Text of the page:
Global Policy Forum

Putting Complementarity into Practice: Domestic Justice for International Crimes in the Democratic Republic of Congo, Uganda, and Kenya

Open Society Foundations in a new report argues that actors besides the ICC can work toward diminishing "impunity gaps" in international criminal law. The ICC, according to the doctrine of "complementarity," only prosecutes mass crimes that national courts are unable or unwilling to prosecute. The OSF suggests that impunity gaps that result can be ameliorated by the combined effort of donor states, civil society and international organizations to promote domestic courts. The report assesses case studies in the Democratic Republic of the Congo, Uganda and Kenya.


By Eric A. Witte

Open Society Foundations
January 2011

Wars and mass violence regularly leave thousands of people raped or killed in their wake.  National justice systems are meant to take the lead in bringing perpetrators to justice. But legal systems are often unable to do so because of armed conflict, corruption, or inadequate investment. Moreover, the enthusiasm of political leaders to bring high-level suspects to justice is often lacking.  At the same time, the International Criminal Court (ICC) cannot deal with all the international crimes that take place around the world. Indeed, the ICC was founded on the idea of "complementarity"-that the ICC can only step in when states are unwilling or unable to prosecute mass crimes.  Increasingly, the global community is starting to realize that other actors-donor states, civil society, international organizations-must assume greater responsibility to make sure these crimes do not go unpunished.

An Open Society Justice Initiative report, Putting Complementarity Into Practice: Domestic Justice for International Crimes in the Democratic Republic of Congo, Uganda, and Kenya, argues that rule of law donors and programmers-and their partners in government and civil society-can make a substantial contribution to ending the impunity gap for serious crimes. By strategically building on justice efforts already underway by rule of law donors, states around the world that have suffered from massive international crimes may have a better chance of providing accountability for these abuses.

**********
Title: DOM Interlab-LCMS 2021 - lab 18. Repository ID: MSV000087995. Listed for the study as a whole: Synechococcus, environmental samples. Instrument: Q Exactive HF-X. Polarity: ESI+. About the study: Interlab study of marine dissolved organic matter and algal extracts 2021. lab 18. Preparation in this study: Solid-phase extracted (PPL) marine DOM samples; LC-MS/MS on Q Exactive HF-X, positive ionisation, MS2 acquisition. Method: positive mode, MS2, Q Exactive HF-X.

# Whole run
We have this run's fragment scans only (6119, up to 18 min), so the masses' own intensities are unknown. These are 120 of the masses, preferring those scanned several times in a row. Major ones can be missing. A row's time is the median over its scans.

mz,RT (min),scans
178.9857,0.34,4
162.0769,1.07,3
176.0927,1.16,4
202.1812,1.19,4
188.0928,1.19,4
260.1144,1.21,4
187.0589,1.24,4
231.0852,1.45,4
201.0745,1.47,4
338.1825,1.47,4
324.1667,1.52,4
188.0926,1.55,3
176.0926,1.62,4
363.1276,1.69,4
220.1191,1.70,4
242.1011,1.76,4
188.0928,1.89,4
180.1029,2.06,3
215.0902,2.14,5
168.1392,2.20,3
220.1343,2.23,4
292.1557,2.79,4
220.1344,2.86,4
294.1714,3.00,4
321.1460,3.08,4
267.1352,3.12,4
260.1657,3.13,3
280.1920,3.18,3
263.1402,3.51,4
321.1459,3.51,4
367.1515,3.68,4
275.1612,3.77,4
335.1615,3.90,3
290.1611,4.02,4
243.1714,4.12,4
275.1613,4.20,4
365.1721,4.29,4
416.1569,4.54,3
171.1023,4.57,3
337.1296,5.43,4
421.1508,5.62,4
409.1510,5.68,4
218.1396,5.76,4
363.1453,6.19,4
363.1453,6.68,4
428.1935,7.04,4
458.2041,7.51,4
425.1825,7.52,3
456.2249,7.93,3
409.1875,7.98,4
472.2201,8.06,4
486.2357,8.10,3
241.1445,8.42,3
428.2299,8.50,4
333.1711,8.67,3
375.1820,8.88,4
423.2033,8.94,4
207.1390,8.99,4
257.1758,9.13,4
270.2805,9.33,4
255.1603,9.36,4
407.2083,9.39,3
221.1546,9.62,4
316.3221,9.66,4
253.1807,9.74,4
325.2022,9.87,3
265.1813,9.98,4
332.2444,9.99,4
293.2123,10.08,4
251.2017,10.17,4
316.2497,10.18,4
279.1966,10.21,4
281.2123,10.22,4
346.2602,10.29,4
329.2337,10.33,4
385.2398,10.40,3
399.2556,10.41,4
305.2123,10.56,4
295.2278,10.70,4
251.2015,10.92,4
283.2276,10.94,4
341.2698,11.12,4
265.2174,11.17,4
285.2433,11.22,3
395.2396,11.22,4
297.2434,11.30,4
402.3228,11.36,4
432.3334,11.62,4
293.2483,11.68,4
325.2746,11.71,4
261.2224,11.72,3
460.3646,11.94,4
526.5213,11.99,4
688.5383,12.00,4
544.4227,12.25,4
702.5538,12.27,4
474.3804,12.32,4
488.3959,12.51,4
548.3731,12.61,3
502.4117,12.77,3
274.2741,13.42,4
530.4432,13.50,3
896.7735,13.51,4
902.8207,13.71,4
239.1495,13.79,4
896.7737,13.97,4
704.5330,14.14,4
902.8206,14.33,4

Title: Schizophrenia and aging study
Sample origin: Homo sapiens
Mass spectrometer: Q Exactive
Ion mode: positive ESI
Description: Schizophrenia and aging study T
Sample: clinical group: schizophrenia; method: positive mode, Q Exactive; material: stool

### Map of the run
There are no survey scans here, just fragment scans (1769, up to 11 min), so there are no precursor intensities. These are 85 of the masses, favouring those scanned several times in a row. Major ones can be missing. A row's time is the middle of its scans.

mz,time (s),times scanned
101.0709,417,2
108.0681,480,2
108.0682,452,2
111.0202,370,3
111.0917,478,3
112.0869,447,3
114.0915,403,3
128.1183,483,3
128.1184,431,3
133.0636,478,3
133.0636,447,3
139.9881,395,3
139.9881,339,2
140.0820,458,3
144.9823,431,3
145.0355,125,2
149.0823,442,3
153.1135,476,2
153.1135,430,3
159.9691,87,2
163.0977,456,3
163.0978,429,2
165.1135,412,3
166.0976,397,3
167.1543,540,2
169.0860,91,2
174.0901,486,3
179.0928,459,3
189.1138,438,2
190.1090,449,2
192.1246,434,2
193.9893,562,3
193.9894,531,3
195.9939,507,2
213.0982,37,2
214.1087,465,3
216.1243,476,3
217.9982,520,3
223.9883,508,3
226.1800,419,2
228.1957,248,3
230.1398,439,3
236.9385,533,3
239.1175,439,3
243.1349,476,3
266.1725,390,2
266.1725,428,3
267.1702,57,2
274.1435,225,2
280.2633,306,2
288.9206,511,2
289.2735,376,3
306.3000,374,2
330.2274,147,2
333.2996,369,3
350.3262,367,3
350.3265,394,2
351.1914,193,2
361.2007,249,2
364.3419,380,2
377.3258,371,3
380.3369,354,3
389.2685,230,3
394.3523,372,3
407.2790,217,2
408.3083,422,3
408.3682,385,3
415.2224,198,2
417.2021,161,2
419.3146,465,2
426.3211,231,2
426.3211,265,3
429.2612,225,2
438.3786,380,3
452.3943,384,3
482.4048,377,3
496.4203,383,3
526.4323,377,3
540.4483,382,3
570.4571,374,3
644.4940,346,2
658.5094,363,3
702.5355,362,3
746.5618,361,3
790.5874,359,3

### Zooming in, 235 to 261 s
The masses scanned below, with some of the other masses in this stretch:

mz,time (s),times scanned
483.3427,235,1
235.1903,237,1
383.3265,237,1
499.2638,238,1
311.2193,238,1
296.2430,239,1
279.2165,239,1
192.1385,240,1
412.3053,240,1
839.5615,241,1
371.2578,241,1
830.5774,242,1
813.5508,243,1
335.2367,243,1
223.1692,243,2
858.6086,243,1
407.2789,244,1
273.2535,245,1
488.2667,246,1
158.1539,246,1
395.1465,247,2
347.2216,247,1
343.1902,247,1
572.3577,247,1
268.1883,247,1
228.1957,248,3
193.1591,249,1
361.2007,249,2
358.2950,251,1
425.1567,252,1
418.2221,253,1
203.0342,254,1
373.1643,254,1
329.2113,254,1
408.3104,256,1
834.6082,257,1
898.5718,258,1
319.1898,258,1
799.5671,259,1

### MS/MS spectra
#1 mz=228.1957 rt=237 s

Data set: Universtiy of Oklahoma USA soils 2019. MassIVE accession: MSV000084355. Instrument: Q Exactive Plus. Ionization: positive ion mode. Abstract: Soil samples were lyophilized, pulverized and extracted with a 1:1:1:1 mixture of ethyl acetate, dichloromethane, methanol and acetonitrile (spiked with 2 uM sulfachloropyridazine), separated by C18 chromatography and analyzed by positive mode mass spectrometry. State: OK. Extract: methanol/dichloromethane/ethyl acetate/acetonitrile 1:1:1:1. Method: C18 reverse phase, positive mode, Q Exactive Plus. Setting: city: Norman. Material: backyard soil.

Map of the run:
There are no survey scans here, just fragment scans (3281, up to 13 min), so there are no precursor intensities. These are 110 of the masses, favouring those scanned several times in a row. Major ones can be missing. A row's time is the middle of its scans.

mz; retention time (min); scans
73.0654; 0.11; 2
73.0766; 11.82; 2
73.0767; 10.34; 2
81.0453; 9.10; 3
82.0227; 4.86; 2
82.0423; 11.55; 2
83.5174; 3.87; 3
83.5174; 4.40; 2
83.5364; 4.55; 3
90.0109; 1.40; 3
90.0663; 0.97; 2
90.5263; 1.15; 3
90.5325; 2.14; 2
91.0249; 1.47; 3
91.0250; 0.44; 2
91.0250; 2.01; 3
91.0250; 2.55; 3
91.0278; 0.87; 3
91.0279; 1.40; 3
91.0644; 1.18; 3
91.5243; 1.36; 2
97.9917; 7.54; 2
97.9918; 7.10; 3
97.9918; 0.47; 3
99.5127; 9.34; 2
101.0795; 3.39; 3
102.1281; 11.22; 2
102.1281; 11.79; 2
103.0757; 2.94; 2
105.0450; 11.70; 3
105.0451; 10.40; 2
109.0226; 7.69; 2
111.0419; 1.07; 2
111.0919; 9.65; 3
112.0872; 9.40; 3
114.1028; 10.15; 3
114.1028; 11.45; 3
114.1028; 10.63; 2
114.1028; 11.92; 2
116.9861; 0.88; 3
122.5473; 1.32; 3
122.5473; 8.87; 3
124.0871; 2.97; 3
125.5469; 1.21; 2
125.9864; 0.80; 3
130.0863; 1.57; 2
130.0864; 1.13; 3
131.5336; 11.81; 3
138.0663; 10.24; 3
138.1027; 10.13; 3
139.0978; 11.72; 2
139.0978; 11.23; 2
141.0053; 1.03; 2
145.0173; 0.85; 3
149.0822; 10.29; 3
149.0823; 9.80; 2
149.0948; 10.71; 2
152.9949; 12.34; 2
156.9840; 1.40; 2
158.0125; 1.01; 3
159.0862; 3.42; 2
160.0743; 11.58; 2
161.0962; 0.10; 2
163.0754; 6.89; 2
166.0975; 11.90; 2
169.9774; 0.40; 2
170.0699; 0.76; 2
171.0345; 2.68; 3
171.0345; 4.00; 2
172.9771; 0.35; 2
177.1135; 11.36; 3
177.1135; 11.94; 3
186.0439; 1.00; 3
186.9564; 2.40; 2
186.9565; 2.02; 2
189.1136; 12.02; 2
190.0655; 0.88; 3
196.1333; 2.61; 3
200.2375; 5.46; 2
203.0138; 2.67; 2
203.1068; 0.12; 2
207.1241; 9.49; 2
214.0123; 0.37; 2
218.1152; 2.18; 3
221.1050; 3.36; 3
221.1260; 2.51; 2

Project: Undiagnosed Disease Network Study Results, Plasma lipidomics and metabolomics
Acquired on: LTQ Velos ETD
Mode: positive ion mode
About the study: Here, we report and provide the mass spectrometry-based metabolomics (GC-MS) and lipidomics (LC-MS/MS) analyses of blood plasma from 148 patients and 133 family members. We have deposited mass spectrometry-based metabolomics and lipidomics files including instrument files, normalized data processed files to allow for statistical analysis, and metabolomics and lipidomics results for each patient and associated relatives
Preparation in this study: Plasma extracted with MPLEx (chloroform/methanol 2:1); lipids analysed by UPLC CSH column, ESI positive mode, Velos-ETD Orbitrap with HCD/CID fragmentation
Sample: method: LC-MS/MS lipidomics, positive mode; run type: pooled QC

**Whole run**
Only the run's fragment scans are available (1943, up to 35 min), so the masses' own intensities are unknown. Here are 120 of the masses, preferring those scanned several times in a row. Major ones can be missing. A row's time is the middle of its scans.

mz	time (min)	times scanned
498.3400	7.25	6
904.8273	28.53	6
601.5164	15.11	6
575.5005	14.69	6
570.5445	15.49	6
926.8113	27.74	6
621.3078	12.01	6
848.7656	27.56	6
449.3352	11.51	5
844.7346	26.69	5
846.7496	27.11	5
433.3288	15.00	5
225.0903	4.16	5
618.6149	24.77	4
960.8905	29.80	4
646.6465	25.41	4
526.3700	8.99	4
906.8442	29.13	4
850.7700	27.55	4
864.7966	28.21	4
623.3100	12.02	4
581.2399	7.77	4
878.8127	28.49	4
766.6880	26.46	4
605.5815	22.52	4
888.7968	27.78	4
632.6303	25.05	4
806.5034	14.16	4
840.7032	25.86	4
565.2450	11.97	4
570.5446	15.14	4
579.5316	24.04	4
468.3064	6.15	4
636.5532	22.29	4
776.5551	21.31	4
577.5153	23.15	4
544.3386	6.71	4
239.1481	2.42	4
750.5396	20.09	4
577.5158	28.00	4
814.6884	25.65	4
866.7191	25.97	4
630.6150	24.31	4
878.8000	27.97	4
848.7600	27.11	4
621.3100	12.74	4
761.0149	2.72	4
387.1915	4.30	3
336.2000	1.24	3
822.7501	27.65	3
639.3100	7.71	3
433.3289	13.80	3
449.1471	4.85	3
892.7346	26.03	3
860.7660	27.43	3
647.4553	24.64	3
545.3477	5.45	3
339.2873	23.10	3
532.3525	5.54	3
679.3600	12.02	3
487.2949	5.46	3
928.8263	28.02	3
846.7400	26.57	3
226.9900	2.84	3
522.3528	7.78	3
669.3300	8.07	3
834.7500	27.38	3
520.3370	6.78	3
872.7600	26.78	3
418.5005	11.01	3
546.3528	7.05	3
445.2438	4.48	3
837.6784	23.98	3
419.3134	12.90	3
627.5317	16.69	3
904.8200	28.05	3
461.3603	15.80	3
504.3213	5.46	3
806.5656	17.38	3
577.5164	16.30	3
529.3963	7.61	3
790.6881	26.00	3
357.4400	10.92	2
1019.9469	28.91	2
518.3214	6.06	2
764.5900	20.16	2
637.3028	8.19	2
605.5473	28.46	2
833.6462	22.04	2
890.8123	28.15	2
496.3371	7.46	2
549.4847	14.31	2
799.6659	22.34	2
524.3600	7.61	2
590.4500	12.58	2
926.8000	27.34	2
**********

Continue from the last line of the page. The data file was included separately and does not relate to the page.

Examining three case studies-the Democratic Republic of Congo, Uganda, and Kenya-the report assesses what has already been done by rule of law actors to promote national accountability for mass crimes, identifies existing gaps, offers lessons learned from past experience, and makes recommendations for going forward.

The 118-page report, undertaken and published by the Open Society Justice Initiative, in conjunction with the Open Society Initiative for Southern Africa and the Open Society Initiative for Eastern Africa, seeks to determine:

  • How the international community has supported these post-conflict states in developing the capacity to carry out fair trials through genuine investigations and prosecutions
  • The extent to which these efforts have been integrated into more general rule-of-law programming, and
  • The level of coordination among donors, and between donors and governments, on complementarity-related activities.
This report should provide essential reading for rule of law donors, government officials, legal practitioners, and members of civil society.

To read the full report, click here.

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